Secondly, “the market is being flooded” with finger prick-based tests from device manufacturers, Zehnder says. These tell you whether the antibodies of interest are above a threshold amount, in which case you’d get a positive result, or below it, which would yield a negative result, McNally explains. They’re a little like pregnancy tests, Zehnder explains. But while they’re easy to use and give rapid results, “they tend to not be as quantitative and accurate as laboratory assays.” McNally adds that many use threshold antibody amounts based on information gleaned from China in recent months, which might not be the amounts we should be using.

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If you suspect you might’ve had COVID-19, but receive a negative result from such a test, Zehnder suggests seeking a follow-up test from a clinical lab. Not only might this test be more accurate, but waiting to re-test might allow more time for IgG antibodies to become detectable. Remember, it can take a few weeks after infection for your body to ramp up IgG levels.

Annen adds that with tests set up to indicate whether someone’s had a disease, there’s a higher risk of false positives — testing positive for prior infection and immunity to the novel coronavirus, even if that isn’t the case. “That’s one of the biggest risks if we have a high false positive rate, sending people back to work even if they haven’t had it [COVID-19],” she says.

What are their other limitations?

Although antibody tests can be useful in telling us whether someone’s been infected with the novel coronavirus and mounted an immune response against it, “they can’t tell us whether someone is still currently infected,” Annen says. And again, if you take the test before your IgG levels become detectable, you might get a negative result, even if you really were infected.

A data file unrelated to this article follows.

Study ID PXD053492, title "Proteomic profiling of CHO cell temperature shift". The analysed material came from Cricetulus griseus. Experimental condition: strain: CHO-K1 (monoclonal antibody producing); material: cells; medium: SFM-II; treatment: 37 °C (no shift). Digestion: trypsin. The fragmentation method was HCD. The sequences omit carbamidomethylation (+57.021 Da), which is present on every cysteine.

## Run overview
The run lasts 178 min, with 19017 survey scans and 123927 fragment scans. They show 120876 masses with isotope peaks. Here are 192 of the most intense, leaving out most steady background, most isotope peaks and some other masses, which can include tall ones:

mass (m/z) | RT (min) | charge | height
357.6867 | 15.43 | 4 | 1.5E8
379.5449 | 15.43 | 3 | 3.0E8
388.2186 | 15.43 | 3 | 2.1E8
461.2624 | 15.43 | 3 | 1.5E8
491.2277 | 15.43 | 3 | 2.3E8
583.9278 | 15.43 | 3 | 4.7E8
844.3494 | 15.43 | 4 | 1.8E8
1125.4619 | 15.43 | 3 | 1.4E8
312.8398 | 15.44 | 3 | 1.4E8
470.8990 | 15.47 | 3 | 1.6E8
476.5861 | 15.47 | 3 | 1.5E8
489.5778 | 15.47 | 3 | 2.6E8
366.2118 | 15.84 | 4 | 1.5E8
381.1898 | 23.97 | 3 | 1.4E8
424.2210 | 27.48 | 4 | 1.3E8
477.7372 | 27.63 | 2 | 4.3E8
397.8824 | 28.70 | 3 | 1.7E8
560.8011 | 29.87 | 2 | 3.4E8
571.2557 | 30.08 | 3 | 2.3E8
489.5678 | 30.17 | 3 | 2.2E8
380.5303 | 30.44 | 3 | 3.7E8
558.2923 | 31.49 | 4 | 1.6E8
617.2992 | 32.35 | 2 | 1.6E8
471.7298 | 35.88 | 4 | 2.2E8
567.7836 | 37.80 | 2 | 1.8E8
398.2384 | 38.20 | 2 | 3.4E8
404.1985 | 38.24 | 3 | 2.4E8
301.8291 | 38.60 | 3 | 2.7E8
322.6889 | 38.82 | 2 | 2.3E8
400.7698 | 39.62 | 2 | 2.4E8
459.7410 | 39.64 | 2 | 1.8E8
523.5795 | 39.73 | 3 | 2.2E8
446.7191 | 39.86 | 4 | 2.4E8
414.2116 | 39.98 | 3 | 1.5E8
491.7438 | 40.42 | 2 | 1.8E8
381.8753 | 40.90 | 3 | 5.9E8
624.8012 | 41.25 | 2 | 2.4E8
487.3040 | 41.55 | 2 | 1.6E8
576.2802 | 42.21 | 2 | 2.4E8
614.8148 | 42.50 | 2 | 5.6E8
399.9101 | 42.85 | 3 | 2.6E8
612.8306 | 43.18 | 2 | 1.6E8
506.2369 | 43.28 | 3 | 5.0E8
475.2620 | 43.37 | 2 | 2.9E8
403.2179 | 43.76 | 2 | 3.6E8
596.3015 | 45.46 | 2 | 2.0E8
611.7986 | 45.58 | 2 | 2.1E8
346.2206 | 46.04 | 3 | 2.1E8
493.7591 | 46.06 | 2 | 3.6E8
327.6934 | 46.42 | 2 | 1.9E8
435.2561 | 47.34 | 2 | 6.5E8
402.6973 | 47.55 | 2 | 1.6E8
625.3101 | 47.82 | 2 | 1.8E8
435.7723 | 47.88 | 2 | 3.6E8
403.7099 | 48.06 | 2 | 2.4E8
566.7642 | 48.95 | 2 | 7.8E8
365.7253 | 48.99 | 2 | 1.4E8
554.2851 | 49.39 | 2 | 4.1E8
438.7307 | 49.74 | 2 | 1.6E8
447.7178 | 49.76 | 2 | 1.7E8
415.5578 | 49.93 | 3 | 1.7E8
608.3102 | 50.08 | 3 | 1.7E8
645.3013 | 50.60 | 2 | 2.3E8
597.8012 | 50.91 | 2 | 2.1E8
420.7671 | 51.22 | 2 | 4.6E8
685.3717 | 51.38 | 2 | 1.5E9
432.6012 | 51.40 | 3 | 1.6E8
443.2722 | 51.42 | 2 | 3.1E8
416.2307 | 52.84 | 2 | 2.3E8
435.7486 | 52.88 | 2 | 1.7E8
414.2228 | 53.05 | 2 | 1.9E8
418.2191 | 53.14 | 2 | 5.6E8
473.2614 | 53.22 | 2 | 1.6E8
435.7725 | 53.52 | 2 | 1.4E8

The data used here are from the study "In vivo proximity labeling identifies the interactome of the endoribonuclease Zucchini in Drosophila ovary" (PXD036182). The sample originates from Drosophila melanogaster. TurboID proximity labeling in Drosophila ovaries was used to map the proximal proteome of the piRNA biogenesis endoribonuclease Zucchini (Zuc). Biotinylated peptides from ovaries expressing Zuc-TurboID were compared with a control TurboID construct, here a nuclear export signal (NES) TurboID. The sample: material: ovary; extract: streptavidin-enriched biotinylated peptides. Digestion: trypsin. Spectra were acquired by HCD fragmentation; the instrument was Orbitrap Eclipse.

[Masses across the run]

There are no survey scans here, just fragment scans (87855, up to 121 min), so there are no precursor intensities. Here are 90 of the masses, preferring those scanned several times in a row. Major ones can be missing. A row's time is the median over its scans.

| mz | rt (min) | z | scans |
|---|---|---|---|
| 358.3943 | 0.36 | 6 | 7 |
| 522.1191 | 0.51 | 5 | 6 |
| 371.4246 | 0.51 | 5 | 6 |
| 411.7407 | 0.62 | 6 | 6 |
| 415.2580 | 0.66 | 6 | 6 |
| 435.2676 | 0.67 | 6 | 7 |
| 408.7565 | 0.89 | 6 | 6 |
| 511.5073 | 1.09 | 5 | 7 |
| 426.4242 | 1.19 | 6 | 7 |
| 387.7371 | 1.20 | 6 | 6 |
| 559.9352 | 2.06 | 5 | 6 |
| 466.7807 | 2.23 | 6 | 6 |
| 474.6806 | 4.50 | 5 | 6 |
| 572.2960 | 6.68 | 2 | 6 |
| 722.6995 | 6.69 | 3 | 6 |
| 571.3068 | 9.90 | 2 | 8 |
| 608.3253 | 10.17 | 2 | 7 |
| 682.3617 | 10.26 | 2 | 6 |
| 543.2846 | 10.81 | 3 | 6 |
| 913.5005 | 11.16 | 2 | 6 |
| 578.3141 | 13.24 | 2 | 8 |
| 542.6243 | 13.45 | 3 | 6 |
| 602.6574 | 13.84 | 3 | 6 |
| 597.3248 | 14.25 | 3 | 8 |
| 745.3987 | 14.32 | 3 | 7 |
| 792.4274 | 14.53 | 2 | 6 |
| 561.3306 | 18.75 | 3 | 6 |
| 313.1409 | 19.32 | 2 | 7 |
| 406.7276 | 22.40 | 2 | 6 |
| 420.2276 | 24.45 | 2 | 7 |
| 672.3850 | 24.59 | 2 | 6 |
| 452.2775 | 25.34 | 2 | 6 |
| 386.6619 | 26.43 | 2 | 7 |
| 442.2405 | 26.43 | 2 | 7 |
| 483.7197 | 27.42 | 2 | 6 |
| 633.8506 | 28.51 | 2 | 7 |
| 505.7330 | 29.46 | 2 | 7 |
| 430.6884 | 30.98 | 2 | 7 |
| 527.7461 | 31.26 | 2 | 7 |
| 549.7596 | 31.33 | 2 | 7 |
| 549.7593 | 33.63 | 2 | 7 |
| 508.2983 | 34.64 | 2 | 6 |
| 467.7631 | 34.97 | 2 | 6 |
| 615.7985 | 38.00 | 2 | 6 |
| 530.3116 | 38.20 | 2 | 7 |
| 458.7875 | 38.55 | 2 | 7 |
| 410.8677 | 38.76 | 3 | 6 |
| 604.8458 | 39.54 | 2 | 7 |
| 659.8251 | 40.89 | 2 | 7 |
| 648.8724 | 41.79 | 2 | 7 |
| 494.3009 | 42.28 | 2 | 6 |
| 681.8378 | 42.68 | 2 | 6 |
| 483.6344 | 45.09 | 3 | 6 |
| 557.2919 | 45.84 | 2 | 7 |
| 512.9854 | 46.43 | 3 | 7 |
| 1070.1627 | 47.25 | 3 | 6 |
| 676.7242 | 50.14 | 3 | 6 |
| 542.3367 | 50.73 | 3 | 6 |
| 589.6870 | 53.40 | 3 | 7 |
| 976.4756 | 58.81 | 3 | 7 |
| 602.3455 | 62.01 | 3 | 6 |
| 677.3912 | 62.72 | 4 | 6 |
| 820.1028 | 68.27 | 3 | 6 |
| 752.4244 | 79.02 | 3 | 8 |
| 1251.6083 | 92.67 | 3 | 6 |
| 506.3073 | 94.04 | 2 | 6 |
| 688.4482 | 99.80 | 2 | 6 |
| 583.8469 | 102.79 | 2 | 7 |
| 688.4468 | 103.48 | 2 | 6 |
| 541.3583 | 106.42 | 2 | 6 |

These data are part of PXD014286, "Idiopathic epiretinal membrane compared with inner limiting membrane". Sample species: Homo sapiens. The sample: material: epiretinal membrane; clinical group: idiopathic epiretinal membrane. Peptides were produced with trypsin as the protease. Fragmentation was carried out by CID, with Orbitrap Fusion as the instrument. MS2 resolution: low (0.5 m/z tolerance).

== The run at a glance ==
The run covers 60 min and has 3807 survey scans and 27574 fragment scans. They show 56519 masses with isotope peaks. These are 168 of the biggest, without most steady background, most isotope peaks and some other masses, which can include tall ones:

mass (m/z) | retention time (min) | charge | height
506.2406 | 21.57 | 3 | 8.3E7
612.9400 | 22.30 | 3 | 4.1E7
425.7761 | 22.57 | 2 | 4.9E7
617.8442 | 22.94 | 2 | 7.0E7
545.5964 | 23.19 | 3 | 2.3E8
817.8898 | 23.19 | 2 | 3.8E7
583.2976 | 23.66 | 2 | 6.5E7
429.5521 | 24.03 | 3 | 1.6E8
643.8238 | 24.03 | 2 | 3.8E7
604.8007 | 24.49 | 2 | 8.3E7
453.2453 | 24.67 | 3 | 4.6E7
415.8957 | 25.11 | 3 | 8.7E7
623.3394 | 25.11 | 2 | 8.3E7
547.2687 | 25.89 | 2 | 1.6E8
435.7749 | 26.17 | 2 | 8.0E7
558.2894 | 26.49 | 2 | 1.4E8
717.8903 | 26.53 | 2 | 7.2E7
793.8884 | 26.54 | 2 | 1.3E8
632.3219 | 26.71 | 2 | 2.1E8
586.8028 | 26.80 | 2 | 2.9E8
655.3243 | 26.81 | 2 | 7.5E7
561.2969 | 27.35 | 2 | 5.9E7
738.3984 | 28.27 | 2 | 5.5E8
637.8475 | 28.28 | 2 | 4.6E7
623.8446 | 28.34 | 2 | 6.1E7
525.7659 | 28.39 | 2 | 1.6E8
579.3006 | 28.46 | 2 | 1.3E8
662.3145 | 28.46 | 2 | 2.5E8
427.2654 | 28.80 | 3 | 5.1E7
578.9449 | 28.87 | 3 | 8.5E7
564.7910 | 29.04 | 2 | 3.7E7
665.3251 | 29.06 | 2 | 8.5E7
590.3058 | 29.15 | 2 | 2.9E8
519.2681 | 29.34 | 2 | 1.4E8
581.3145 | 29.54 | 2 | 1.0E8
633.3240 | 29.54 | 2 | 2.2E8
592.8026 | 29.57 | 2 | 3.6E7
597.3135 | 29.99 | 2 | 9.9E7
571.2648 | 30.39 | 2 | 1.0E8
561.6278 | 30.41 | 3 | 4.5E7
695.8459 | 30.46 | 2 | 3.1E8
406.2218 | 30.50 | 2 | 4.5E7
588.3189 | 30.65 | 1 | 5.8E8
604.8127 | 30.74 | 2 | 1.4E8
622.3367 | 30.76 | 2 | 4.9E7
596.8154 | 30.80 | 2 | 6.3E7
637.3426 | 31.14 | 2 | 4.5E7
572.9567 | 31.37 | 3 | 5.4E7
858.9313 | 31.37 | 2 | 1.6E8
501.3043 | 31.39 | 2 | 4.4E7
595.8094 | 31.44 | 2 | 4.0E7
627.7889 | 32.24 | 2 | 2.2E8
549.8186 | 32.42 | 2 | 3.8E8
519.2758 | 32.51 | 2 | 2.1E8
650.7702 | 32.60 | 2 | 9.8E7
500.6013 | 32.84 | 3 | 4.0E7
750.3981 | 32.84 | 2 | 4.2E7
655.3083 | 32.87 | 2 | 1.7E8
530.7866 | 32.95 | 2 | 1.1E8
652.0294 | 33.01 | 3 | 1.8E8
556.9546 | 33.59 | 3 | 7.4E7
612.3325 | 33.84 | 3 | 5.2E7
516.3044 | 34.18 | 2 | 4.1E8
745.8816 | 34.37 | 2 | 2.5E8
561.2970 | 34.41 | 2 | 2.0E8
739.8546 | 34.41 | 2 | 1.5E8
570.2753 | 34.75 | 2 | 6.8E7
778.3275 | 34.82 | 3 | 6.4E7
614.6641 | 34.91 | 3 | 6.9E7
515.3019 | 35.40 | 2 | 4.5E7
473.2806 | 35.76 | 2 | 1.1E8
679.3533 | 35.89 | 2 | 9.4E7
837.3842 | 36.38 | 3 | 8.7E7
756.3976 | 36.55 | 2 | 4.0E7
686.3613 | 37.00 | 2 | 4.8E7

With tests set up to indicate whether someone’s had a disease, there’s a higher risk of false positives — testing positive for prior infection and immunity to the novel coronavirus, even if that isn’t the case.

Assuming that an IgG response does offer long-term protection — which hasn’t yet been proven for the novel coronavirus, Zehnder points out — how long it would do so remains unclear. “We don’t know for sure if anyone can re-get COVID,” Annen says.

How can they help us return to normal life?

In his interview with CNN, Fauci said immunity certificates were under discussion. STAT reports that they’re also on the table in the UK, Germany, and Italy. The implication is that people deemed immune can return to work while we await reliable vaccines or treatments, since it’d be assumed they’d be protected from infection.

But it’s hard to say to what extent identifying immune individuals will help reopen the country, since it’s possible that only a small percentage of people with an immune response will have measurable IgG levels, McNally says. “That’s not going to get everyone back to work.” That said, antibody testing could at least help identify frontline healthcare workers and other people in essential professions who can safely start working again.

On the other hand, if the tests reveal that around 50% of the US population has immunity, “that is a much more reassuring number to let people out and come back to work,” McNally says. At that level, “it’s harder for the virus to find people to infect.”

Can I get an antibody test?

“My understanding is right now they’re not very accessible,” Annen says. McNally notes that we’ll likely start seeing direct-to-consumer tests cropping up on Amazon in a few weeks, but again, keep in mind that they might not be rigorously validated.

She suggests looking for research opportunities that not only allow you to determine whether you have antibodies against the novel coronavirus, but also help scientists answer larger, population-level questions about it that can help curb its spread. The NIAID, for instance, has started recruiting participants for one such study, and regional data collection efforts will appear soon, too. McNally and her team are conducting one in Chicago that would allow people to use at-home kits and mail them in for analysis. “Keep your eyes open to find one that comes near you.”